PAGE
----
Our Ralph this month is assessing the Big Zed’s general health.
Ralph Ferrand with part two: the heart of the Z.
Last month I started building the bottom-end of a fire breathing modified Big Zed. The original Z1 was no slouch, but this big block motor should chuck out some serious gee gees on the dyno when built. With an engine churning out so much more power than the original designer foresaw, it is essential that everything is in perfect fettle. The Big Z engines were massively over engineered back in the day and lend themselves to serious tuning. I’ll start this month with ensuring that the oil pump is tickety-boo. I tend to remove the strainer gauze first and ensure that it is 100% clean and is in no way restricting the oil flow. I cleaned it well with brake cleaner and lots of compressed air. I ensured that there were none of those hard lumps of crap that seem to get burned into the gauze over the years, probably from poor quality oil and/or negligence. I tend to carefully pick at the lumps with the sharp point of a scalpel. I always wear safety glasses doing this! When held up to the light one should be able to see through all the holes in the mesh. The next job was to ensure that neither the pump body nor the pump gears were worn. They rarely do wear, but one must be 100% sure with this. The pump was securely gripped in my bench vice with the obligatory soft jaws in place to protect this valuable component, and the circlip holding the gear driven from the crankshaft was removed and the gear was pulled off the shaft. The driving/locating pin was then removed and stashed safely followed by the washer behind it. Then the screws holding the cover in place were removed and the cover lifted off, revealing the gears. The gears were pulled from the body, taking diligent note of what went where. Everything was thoroughly cleaned with brake cleaner and I carefully removed the old gasket from both mating faces with a scalpel, taking good care to remove all the material, particularly around the location dowels. I very diligently visually inspected the pump gears and they looked fine.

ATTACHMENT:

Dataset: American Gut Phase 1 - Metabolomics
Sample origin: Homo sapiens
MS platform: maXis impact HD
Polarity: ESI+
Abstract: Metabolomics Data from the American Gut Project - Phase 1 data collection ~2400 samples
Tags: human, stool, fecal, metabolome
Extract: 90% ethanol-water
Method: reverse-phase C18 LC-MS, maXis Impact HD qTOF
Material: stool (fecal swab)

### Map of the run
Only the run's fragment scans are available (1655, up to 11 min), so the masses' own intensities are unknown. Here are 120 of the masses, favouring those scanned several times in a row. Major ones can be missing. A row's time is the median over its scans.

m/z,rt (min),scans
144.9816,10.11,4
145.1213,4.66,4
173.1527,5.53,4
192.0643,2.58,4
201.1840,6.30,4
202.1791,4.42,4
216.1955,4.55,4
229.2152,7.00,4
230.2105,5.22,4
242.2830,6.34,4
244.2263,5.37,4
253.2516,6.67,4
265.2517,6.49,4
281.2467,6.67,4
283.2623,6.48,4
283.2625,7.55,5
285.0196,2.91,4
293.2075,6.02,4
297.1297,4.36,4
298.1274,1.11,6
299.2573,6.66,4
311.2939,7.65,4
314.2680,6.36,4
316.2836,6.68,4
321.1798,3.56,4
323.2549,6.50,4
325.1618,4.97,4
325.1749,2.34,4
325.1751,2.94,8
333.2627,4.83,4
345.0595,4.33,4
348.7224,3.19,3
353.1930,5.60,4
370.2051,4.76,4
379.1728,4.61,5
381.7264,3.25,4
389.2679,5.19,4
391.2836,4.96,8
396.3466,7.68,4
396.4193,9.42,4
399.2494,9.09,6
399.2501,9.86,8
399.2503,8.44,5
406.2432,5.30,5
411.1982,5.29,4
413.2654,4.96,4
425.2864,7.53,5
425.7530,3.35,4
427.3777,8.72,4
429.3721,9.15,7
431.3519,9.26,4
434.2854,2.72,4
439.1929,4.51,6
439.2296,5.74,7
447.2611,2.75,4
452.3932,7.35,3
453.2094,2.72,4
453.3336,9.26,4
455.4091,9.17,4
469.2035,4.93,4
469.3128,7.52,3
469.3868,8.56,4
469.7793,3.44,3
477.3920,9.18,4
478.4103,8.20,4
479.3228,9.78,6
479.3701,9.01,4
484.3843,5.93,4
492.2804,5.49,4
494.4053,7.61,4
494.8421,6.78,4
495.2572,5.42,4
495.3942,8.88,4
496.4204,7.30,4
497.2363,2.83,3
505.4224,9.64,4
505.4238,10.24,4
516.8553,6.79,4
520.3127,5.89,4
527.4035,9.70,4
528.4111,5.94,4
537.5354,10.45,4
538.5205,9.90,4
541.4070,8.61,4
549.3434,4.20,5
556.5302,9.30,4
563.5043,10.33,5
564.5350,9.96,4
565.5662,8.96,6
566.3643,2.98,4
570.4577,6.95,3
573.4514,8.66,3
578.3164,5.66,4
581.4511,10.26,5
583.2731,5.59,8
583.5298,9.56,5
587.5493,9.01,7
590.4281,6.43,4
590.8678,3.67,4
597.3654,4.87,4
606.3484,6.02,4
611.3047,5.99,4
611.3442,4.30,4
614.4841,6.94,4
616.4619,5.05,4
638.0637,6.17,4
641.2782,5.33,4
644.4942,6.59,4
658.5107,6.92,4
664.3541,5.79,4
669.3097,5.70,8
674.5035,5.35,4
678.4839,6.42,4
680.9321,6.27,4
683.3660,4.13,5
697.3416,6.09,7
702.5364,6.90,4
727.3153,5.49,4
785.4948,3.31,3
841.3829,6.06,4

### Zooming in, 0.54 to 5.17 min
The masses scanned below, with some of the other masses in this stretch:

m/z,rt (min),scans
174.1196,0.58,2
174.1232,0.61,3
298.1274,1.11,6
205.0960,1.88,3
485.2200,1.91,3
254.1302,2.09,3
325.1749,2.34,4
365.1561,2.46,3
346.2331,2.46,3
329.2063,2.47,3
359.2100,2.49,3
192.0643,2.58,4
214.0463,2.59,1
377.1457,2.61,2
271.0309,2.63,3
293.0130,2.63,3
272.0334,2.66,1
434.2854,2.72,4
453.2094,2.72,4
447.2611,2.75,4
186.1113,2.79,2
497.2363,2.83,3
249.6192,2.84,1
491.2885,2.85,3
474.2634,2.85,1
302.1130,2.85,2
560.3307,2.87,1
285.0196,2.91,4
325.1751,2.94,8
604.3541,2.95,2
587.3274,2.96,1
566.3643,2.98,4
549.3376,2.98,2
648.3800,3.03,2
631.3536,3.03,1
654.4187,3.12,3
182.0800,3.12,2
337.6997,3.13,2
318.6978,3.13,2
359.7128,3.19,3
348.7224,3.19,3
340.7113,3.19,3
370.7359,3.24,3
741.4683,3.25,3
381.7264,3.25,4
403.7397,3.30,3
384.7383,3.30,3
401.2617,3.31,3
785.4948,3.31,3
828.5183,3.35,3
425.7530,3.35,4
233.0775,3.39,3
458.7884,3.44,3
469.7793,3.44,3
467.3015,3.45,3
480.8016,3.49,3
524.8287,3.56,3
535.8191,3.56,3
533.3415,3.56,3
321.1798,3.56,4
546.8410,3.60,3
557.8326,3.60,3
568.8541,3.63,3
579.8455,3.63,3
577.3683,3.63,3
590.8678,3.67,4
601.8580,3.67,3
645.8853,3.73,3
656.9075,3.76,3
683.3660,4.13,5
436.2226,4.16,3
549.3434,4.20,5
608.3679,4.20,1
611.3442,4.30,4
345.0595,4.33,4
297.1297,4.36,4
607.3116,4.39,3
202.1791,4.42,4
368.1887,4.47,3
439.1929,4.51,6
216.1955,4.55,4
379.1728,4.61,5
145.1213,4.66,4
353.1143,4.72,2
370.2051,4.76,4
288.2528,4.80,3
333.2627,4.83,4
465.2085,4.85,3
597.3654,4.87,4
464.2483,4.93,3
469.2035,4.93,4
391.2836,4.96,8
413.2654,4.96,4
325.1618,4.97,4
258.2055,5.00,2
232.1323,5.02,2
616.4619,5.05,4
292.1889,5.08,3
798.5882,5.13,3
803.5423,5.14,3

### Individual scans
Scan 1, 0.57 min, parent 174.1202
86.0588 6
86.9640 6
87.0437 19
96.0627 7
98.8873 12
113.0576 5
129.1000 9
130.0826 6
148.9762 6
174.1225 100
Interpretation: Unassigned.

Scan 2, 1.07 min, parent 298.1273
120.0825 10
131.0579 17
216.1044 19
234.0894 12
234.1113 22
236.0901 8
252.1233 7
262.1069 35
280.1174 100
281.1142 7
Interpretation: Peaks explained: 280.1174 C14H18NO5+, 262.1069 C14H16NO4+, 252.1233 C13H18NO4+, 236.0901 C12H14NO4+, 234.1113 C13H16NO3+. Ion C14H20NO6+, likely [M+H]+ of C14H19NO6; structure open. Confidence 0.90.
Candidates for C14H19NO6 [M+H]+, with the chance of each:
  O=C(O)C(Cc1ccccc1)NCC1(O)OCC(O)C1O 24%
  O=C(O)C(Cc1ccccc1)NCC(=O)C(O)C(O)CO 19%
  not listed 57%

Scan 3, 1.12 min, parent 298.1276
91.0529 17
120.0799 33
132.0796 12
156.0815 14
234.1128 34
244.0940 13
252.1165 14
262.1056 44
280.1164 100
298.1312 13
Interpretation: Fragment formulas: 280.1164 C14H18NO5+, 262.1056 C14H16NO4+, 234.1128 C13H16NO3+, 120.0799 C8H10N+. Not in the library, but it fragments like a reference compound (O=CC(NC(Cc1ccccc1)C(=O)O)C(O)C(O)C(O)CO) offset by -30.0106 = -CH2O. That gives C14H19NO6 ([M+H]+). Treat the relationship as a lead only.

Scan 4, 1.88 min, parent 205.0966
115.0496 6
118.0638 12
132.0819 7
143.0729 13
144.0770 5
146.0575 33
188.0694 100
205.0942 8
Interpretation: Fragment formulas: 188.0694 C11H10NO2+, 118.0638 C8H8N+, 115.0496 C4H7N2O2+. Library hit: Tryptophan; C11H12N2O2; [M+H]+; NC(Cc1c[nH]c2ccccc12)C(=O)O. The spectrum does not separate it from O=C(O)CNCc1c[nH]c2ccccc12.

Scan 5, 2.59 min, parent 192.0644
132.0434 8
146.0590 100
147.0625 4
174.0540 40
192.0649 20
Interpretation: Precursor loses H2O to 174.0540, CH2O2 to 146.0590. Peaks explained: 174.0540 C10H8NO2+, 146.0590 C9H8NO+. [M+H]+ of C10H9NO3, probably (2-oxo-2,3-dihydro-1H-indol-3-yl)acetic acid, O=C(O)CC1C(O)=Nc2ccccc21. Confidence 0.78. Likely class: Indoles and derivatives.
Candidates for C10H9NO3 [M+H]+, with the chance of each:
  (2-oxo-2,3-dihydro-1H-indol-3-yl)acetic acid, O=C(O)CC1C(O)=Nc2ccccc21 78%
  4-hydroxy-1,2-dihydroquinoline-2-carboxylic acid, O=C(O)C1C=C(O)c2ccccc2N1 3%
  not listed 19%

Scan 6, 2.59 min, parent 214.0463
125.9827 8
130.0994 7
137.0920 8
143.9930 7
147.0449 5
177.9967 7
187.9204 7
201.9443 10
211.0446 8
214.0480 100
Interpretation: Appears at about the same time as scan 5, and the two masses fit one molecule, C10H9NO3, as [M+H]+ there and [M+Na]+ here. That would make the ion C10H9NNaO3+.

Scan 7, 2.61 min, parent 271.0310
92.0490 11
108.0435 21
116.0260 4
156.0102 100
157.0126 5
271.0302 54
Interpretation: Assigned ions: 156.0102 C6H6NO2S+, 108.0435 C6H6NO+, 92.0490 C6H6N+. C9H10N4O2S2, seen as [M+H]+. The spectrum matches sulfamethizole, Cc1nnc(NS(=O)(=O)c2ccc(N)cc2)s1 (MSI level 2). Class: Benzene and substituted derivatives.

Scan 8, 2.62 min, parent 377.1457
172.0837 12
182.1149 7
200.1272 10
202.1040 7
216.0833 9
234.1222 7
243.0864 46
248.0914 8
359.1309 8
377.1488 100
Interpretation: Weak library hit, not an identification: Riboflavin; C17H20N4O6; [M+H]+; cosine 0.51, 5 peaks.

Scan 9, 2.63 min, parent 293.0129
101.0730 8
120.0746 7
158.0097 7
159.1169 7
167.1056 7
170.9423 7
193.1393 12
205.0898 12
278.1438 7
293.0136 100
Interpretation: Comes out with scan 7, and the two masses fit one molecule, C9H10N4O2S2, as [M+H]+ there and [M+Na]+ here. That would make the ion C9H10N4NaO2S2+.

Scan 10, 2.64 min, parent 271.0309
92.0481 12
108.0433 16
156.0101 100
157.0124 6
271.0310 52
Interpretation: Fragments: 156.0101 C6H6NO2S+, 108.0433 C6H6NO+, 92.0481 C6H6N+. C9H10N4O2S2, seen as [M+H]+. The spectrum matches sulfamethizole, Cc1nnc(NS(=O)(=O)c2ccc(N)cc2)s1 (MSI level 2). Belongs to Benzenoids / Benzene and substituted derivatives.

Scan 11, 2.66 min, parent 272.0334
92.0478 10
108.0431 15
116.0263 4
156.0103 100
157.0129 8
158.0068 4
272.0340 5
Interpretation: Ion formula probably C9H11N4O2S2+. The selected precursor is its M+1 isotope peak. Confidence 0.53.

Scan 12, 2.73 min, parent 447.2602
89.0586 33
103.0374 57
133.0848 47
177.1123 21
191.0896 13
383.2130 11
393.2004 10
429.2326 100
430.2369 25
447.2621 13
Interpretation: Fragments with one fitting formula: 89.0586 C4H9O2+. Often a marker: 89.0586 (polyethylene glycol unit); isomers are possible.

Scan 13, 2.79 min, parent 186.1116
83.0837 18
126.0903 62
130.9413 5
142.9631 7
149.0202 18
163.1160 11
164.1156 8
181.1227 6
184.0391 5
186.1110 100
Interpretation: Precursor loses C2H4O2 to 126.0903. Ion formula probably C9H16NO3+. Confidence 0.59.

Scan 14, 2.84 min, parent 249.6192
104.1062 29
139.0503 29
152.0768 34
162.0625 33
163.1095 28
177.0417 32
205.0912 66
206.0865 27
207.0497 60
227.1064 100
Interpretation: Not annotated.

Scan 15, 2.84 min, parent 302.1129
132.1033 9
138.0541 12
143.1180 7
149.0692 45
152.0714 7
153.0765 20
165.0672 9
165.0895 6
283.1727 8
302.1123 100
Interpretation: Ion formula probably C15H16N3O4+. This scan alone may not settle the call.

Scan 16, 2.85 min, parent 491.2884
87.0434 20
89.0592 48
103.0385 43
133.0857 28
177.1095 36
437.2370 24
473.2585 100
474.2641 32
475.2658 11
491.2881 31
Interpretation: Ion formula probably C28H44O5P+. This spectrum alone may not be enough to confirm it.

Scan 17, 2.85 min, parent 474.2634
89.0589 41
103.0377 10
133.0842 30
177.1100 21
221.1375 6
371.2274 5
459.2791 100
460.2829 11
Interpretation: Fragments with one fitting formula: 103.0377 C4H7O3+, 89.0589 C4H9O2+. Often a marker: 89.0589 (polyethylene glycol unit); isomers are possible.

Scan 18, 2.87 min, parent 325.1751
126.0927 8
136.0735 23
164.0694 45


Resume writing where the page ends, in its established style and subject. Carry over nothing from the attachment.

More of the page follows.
I replaced them in the pump body and measured the clearance with the pump body with feeler gauges (see photo). According to Mr Kawasaki the standard clearance is between 0.011 and 0.083mm and so my measured 0.06mm is fine. There is a stated service limit of 0.14mm. Before replacing the cover one must ensure that the all-important location dowels are in place and that a new gasket is fitted. I applied a drop of thread lock and seal to the screws before I torqued them down to the setting specified in the manual; you really don’t want to be fitting Helicoils in your oil pump! I then replaced the washer and then the drive pin before popping the gear back on and securing it with a new circlip. Because this is going to be such a beast of an engine, it was decided not to just replace the starter clutch rollers and springs, but actually the whole clutch with genuine parts. The alternator rotor had hammer marks in it and didn’t seem especially magnetic so this was also replaced with a pattern item from Electrex World. I rebuilt the starter clutch onto the back of the new rotor. As you will see from the diagram, there is a rubber damper fitted behind the starter clutch gear. There are three different sizes of this part with a different depth of rubber lip. The clearance measurement behind the starter gear must be determined and then the correct damper rubber can be obtained. The smallest lipped damper for a clearance of between 5.06 and 6.05mm has a single star moulded into the rubber and has a part number of 92075-192. The next size up for a clearance of 6.06-7.05mm has two stars and the part number is 92075-193. If the clearance is between 7.06 and 8.05mm the part number is 92075-194 and it is identified with three stars. I have built many Z engines over the years, but this is the first where I have had to change this damper rubber. The one that came with the engine was incorrect.
Removing the old gasket – very carefully!
The bike as it was back in the day.
Remove ALL the gasket: particularly around the dowels.
Checking the clearance in the pump gears with a feeler gauge.
Use a torque wrench to tighten the cover screws.
Tightening the bolts that hold the starter clutch to the alternator rotor.
Fitting a new gasket to the pump itself.